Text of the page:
Committee chairman Jordan Johnson admitted that the direction of the group is changing "dramatically" from the task it was given after the parks ordinance was proposed.

The ordinance was meant to target what is known as the Broadway Bridge Project -- a feeding program in which churches and other groups provided meals under the Broadway Bridge on certain nights of the week, Assistant City Manager James Jones said. The bridge underpass is considered city parkland.

Because of the demolition and reconstruction of the bridge starting last year, the Broadway Bridge Project groups have been serving meals at From His Throne Ministries on Markham Street. In recent weeks, the Little Rock Police Department has made targeted patrols near that building and set up a camera across the street after complaints from at least one area business about the behavior of some homeless people.

The city doesn't want meals to be served under the bridge. Moore's proposed ordinance would have required groups to pay permit fees, give advanced notice and provide meals no more than twice a year in any one city park location if they fed more than 25 people.

The city Board of Directors didn't like the idea when Moore proposed it, so the board asked the volunteer committee to come up with a better option. The board in July accepted the committee's proposal of the trial feeding program at Jericho Way that was supposed to start this month.

While the city has given up on the original proposed ordinance, Jones said if groups go back to feeding homeless people under the bridge, officials might again propose restrictions. Such regulations would require approval from the city board.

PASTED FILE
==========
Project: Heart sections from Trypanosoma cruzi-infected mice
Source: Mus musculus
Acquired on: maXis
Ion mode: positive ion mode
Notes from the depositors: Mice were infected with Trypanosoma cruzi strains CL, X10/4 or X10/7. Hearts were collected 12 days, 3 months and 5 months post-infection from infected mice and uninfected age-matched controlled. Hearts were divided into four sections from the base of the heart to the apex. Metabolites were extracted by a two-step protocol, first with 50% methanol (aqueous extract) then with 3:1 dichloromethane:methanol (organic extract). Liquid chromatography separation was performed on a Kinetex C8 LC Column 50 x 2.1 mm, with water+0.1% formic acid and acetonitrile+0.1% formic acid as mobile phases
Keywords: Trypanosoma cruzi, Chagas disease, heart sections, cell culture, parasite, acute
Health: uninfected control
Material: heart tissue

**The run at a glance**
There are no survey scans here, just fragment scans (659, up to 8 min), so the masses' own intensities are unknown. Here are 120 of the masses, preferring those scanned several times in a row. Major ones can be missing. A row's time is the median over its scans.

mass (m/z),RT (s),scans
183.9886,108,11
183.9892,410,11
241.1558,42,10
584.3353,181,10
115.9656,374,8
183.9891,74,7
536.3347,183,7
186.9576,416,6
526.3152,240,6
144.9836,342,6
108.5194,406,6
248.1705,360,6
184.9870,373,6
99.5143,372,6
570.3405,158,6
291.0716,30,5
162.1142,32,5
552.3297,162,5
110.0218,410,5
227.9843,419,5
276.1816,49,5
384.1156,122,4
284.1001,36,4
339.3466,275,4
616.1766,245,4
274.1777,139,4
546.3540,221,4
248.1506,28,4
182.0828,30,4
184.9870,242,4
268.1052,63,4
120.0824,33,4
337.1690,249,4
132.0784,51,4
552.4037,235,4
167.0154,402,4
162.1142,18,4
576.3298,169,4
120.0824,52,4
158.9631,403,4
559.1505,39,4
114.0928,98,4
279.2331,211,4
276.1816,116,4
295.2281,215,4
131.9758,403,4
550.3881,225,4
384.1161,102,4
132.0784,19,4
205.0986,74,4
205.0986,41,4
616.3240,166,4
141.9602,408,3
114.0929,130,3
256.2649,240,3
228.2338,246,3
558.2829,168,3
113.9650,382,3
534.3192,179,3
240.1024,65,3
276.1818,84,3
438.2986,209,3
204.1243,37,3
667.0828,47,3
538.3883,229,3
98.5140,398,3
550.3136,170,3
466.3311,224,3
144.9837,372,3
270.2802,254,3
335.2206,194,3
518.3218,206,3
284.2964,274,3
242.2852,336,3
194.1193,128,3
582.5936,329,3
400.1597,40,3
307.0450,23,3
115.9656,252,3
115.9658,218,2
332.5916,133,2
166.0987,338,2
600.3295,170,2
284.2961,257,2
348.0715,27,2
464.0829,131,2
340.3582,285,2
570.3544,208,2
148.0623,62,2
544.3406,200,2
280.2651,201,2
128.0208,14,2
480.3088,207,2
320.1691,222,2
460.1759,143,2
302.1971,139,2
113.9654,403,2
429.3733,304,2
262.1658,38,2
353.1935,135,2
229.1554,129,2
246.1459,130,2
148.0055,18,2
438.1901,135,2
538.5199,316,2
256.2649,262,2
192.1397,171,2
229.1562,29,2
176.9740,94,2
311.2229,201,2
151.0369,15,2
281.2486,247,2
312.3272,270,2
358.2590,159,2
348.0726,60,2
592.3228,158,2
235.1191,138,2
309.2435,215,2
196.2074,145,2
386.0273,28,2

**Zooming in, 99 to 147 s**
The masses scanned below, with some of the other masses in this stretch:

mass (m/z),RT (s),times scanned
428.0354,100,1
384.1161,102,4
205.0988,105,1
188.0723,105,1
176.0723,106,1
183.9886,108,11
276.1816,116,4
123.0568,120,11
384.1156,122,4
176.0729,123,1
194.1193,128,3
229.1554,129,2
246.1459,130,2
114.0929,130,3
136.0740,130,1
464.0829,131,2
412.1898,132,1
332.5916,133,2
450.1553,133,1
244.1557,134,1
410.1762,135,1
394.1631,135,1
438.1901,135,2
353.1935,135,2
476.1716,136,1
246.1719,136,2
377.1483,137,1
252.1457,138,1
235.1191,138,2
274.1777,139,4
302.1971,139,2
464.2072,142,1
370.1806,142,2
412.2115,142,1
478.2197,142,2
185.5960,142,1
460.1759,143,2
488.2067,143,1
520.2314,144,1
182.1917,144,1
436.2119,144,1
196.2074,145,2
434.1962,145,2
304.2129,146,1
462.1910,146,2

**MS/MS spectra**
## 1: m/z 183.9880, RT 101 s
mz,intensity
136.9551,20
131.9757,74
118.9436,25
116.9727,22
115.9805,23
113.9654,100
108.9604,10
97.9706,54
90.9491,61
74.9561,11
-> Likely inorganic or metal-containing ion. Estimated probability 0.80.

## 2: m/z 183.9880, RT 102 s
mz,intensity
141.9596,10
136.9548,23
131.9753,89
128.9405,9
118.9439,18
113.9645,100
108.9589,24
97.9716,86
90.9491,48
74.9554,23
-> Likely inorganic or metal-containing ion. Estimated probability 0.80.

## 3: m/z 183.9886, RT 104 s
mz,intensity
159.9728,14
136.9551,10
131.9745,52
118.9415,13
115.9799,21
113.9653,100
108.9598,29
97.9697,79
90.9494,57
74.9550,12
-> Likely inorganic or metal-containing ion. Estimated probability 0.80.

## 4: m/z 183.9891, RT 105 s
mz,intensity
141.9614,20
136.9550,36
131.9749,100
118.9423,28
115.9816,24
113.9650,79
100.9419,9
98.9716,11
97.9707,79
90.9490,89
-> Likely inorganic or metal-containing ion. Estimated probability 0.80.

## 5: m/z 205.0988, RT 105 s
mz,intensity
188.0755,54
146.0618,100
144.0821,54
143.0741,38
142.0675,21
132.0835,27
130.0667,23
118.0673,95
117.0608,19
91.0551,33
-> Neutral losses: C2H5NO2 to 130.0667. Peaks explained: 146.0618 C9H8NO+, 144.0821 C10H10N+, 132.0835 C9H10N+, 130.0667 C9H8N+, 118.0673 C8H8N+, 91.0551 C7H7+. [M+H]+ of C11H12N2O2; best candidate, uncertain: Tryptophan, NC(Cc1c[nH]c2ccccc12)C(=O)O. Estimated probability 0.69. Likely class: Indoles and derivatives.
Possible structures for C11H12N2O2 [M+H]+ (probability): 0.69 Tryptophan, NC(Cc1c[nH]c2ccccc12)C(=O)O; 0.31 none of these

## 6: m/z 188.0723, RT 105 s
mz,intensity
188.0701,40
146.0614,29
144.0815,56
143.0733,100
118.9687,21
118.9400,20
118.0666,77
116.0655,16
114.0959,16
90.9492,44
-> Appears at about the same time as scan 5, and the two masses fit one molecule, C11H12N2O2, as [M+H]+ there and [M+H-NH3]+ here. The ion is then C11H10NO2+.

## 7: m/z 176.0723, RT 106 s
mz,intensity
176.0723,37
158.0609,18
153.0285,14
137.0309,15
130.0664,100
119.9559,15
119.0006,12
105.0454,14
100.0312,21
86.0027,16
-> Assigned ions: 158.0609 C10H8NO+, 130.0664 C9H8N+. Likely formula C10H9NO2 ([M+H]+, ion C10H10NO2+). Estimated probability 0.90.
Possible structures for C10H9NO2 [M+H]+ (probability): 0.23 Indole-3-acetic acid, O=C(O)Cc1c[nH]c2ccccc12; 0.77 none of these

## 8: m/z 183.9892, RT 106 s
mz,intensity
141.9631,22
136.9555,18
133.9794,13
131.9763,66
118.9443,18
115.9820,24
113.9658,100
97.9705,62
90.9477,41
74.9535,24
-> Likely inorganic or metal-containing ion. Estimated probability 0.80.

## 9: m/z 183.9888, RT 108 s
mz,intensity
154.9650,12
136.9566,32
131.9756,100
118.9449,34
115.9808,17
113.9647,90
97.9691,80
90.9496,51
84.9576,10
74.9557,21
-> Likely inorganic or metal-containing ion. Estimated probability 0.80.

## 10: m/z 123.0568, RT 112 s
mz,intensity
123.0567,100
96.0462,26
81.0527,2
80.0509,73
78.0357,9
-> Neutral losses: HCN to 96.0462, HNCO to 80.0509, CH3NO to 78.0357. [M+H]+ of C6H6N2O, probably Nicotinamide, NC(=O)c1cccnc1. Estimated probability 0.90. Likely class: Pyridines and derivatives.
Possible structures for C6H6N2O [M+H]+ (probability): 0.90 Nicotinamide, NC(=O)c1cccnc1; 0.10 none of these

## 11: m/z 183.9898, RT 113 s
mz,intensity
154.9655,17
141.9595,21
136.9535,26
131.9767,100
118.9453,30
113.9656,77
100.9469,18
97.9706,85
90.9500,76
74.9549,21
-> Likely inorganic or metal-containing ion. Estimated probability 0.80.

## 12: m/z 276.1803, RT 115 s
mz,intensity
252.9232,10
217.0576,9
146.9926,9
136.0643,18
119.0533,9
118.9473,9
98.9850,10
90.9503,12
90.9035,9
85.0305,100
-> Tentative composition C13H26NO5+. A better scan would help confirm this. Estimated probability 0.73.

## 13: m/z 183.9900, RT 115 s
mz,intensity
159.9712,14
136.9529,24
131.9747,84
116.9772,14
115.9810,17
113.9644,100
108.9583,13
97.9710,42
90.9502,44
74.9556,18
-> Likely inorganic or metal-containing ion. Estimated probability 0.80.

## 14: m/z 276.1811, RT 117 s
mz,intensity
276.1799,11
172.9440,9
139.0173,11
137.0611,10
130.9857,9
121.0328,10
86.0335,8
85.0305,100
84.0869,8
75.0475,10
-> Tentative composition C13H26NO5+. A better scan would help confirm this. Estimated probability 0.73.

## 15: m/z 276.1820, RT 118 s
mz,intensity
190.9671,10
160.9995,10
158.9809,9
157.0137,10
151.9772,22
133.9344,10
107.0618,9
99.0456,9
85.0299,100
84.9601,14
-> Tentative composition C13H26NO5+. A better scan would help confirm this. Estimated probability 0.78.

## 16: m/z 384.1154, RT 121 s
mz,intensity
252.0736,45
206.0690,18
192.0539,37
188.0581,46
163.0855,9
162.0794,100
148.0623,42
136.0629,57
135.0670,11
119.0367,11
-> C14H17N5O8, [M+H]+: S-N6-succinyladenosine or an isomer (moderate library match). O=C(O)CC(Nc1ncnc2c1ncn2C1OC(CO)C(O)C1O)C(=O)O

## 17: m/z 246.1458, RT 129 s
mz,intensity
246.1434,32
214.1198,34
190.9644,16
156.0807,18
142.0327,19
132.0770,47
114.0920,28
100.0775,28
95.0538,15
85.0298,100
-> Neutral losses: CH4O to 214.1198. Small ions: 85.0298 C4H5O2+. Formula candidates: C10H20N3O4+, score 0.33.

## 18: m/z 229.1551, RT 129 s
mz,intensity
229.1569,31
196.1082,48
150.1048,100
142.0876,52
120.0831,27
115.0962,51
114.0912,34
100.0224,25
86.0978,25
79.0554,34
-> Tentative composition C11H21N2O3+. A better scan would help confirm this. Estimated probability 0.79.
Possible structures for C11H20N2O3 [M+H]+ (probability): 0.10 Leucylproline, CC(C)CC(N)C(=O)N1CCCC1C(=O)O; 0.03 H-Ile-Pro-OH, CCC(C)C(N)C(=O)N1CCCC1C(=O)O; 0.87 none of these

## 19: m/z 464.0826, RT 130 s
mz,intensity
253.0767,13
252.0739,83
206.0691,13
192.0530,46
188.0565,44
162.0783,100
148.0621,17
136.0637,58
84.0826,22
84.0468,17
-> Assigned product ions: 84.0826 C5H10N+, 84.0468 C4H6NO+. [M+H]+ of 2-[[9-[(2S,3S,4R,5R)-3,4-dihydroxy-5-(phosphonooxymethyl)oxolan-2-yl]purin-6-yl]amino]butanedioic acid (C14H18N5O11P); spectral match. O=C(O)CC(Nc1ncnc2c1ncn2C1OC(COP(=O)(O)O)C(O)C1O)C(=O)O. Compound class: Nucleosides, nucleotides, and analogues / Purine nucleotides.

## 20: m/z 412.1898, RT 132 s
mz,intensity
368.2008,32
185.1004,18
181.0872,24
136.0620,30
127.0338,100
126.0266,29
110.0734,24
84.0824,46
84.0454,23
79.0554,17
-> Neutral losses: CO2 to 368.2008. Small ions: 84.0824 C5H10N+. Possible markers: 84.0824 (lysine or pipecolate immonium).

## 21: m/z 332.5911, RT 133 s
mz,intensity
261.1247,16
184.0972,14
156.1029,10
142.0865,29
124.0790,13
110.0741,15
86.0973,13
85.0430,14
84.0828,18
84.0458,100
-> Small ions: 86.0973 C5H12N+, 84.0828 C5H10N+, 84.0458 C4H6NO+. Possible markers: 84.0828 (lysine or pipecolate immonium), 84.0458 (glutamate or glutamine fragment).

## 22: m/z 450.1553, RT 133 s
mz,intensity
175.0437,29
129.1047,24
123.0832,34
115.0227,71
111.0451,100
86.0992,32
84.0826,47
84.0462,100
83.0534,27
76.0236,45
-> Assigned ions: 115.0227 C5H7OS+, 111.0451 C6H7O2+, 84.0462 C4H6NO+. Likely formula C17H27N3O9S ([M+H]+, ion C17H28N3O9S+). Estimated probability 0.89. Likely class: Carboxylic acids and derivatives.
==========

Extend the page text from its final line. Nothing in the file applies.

Vice Mayor and Ward 3 Director Kathy Webb, one of the board members who created the volunteer committee, said Wednesday that the panel spends too much time rehashing old conversations every time it meets because new people join in.

Gabe Holmstrom, executive director of Downtown Little Rock Partnership and a member of the homeless committee, said the four months of meetings have not been for nothing. The group now has a better understanding of who is feeding the homeless in Little Rock and has done some research on what other cities are doing, he said.

"One thing that is becoming abundantly clear is where this problem is being successfully addressed and where solutions are being successfully executed is where all interested parties are working together in a cohesive manner," he said.

"The need is for a central location where services can be administered," Holmstrom said. "Now we find ourselves at a point [of] where do we go and what steps need to be taken?"

Jones told the committee that he sees its purpose as educating the city on what the next steps should be and how it can better help.

"If there are services being duplicated, how can we maybe not duplicate them and move in a direction where we are solving more of a problem that we initially thought was feeding?" Jones said.

One issue delaying the committee was a conflict over the city's perceived intentions.

Stephen Rose with the Arkansas Homeless Coalition told Jones that there is a mistrust of the city because it seems that officials just don't want homeless people downtown.

Jones agreed that "perception is reality" but said the only reason the city offered property near Jericho Way as a test site to feed the homeless is because no one else had any proposals. Officials didn't pick that location because it was away from downtown businesses but because it was next to the resource center and the city owned the property, Jones said.

If the trial program at Jericho Way had reached fruition, the meals would have been provided at a time when the center was not open and would not have been able to provide additional services to those who showed up to eat.

A Section on 09/21/2017

Print Headline: Group: Scratch food for indigent; LR panel shifts focus to services